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Shariat Courts and Women’s Rights in India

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  • Sabiha Hussain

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Abstract

The main thrust of this paper is: Why should women go to these courts to settle matrimonial disputes while there are provisions for them in secular courts? Do women face less harassment and get quick justice according to Islamic law by approaching these courts? Who are the women who approach these courts? Should the mode of justice not it be left to the women to decide? Who would guarantee the efficacy of Darul Qazas, the quality of the presiding judges, the efficiency of the proceedings? Can the Board be allowed to take away the right of Indian Muslim women to knock on the doors of Indian courts? Does the Board have the authority to restrict Indian women’s access to the courts for justice? The paper is based on the experiences of 20 women who went to these courts for Khula, fask-e-nikah, and the settlement of maintenance, mehr, and the articles given at the time of marriage. [CWDS]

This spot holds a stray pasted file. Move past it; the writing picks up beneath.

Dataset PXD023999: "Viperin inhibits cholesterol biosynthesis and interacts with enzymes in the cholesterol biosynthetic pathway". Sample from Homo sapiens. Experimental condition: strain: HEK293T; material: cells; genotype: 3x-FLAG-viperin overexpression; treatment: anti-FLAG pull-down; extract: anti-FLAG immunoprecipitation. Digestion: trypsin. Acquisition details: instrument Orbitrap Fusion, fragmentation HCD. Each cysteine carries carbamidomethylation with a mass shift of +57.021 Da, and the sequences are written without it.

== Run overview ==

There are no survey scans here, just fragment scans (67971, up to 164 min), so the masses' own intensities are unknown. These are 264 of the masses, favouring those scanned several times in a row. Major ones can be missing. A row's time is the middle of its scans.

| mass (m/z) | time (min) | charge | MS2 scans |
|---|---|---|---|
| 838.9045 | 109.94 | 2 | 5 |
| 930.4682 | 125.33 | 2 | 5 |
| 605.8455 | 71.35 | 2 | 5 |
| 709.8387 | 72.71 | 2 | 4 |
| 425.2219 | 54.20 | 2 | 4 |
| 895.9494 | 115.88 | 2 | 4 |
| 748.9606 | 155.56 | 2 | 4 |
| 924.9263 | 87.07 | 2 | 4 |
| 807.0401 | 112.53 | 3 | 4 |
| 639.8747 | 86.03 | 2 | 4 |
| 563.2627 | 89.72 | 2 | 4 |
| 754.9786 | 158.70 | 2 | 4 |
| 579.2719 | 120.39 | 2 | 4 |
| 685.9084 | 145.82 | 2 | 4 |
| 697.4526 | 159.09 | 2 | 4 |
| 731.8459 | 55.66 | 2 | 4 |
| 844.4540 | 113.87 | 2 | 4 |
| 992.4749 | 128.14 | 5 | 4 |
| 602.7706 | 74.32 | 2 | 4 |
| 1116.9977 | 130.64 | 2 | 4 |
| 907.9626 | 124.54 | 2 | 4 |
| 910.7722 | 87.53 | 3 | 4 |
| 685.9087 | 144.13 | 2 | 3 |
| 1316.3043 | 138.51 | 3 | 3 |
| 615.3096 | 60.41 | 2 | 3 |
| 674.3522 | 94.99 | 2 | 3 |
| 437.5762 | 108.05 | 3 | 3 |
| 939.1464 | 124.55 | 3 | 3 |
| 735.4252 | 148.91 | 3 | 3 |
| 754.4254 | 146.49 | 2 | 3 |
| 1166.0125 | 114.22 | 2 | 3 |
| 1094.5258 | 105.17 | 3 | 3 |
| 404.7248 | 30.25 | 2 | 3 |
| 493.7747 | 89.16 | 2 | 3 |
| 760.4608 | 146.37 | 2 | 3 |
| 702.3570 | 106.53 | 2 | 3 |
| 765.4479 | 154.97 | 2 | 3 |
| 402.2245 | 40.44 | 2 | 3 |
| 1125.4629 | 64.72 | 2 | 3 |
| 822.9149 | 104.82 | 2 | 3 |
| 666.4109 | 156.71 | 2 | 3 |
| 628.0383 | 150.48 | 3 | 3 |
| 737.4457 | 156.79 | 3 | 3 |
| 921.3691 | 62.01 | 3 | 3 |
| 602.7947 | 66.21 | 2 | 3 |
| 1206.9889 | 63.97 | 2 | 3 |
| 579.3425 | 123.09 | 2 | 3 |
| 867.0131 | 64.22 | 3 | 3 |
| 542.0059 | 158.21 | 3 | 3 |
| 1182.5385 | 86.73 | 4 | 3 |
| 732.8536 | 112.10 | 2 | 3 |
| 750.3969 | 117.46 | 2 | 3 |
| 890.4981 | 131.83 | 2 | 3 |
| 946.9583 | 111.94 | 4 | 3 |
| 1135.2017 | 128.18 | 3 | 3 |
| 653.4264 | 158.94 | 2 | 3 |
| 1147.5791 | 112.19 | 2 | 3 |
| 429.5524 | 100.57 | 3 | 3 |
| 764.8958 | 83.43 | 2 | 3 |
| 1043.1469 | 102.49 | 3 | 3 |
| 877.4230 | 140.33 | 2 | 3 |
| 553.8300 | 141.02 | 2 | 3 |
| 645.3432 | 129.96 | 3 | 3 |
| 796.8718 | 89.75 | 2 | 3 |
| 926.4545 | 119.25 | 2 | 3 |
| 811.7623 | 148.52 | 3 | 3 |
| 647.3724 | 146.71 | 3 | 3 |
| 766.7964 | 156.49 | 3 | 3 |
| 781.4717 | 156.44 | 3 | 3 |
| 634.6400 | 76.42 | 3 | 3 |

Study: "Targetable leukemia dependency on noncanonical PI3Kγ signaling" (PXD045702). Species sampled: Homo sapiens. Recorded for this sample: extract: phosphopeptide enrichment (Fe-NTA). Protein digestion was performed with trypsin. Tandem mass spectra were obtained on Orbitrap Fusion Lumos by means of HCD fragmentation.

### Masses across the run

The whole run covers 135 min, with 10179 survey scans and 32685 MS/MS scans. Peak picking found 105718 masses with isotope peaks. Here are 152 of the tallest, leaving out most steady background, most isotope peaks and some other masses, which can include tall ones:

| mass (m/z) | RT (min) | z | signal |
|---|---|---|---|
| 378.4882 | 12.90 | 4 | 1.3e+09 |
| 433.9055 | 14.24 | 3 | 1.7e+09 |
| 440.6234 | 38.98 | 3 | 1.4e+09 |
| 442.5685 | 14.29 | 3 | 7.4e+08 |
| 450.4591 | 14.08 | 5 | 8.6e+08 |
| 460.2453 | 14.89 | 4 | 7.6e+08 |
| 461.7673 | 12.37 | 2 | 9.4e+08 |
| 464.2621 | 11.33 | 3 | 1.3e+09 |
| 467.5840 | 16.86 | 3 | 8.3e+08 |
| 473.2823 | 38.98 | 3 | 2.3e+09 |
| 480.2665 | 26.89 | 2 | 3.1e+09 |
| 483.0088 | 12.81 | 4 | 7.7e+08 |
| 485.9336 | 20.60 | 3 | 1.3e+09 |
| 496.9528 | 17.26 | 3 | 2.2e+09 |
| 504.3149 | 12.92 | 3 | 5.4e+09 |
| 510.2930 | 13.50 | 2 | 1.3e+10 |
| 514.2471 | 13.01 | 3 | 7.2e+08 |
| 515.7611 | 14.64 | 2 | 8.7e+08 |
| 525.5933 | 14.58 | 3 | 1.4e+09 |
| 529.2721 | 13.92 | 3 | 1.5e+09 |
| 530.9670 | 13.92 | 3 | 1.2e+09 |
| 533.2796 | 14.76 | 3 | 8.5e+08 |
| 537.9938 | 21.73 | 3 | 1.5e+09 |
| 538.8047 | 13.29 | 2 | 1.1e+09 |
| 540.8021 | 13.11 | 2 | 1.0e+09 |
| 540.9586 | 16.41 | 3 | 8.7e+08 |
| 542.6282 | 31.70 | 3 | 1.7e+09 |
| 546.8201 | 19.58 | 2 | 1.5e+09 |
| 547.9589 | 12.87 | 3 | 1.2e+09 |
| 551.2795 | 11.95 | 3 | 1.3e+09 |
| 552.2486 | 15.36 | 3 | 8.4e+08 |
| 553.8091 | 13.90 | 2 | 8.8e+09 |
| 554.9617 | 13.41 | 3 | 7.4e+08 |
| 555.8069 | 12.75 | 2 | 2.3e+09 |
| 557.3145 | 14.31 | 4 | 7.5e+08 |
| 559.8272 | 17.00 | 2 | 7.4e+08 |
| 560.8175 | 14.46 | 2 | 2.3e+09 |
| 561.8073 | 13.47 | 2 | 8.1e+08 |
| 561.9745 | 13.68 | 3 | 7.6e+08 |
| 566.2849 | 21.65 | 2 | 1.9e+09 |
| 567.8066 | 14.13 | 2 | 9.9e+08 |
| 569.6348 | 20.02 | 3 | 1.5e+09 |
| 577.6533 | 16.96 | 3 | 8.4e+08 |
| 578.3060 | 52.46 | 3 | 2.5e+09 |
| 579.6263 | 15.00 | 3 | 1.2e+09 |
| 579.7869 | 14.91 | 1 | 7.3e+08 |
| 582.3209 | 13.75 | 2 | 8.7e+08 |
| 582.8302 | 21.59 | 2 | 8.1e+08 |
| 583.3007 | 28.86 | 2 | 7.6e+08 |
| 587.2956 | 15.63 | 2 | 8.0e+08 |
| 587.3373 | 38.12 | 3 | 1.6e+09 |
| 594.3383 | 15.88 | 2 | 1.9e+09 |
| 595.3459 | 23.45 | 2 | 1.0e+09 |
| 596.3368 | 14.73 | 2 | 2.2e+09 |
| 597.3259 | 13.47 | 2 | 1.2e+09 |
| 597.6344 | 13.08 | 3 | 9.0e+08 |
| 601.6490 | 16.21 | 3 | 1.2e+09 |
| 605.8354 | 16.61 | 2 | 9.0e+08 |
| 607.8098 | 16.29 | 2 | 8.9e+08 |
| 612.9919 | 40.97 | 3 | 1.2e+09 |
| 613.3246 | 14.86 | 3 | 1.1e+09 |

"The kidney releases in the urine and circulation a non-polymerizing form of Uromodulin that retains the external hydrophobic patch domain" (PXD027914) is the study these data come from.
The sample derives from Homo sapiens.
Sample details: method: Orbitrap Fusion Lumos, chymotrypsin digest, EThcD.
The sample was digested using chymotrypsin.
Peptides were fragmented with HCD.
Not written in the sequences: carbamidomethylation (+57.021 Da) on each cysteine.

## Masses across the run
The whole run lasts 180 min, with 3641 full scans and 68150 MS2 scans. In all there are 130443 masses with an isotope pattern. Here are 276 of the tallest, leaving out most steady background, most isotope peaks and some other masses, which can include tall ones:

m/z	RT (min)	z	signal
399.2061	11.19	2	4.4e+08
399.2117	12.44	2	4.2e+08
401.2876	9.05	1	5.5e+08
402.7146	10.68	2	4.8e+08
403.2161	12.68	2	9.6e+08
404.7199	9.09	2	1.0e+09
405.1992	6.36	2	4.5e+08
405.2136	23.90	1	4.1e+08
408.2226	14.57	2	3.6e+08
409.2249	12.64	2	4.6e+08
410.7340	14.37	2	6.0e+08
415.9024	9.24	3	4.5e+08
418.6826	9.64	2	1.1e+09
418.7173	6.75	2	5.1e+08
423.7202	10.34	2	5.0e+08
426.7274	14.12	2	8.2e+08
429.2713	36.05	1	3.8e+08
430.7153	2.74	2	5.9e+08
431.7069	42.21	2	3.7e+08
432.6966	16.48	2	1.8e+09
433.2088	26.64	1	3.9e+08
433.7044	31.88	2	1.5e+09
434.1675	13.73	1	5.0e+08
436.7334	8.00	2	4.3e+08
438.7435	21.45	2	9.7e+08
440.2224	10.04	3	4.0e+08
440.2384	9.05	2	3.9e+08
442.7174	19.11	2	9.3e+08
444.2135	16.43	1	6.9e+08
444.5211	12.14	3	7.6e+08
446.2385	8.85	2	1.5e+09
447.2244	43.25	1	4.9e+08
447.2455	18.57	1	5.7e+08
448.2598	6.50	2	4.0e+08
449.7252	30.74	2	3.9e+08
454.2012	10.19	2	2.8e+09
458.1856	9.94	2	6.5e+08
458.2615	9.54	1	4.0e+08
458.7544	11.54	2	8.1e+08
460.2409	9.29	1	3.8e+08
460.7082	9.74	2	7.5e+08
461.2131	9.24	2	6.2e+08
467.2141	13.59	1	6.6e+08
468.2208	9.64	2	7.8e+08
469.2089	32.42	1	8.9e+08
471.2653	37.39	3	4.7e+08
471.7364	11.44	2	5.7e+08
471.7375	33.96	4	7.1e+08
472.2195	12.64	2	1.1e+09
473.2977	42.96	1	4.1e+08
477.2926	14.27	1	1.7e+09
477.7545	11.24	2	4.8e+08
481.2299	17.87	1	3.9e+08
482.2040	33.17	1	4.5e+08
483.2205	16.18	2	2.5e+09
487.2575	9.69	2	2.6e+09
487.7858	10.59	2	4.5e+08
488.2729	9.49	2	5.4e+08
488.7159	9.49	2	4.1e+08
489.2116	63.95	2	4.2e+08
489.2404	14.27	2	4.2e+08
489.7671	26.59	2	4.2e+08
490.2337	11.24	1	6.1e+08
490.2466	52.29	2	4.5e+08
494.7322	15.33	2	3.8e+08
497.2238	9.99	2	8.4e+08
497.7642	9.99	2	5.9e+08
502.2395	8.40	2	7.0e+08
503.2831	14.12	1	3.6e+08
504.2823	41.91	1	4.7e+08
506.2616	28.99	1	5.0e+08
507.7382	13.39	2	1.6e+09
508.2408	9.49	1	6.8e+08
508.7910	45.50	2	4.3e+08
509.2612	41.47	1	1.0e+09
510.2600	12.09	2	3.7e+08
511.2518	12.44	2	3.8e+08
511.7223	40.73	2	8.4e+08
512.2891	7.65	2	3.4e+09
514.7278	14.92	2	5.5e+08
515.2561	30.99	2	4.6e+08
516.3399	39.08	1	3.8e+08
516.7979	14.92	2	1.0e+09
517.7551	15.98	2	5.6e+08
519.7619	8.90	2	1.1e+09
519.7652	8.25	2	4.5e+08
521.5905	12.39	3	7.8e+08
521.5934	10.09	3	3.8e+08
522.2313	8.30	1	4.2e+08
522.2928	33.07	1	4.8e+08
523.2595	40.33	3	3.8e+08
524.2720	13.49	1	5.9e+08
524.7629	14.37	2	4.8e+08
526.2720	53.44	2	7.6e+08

Suggested Citation

  • Sabiha Hussain, 2009. "Shariat Courts and Women’s Rights in India," Working Papers id:2265, eSocialSciences.
  • Handle: RePEc:ess:wpaper:id:2265
    Note: Institutional Papers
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    Keywords

    Muslims; women; efficiency; Shariat Courts; women's rights; gender; faith; medieval religious; laws; marital issues; non-Muslim; judges; courts; Indian Muslim; marriage;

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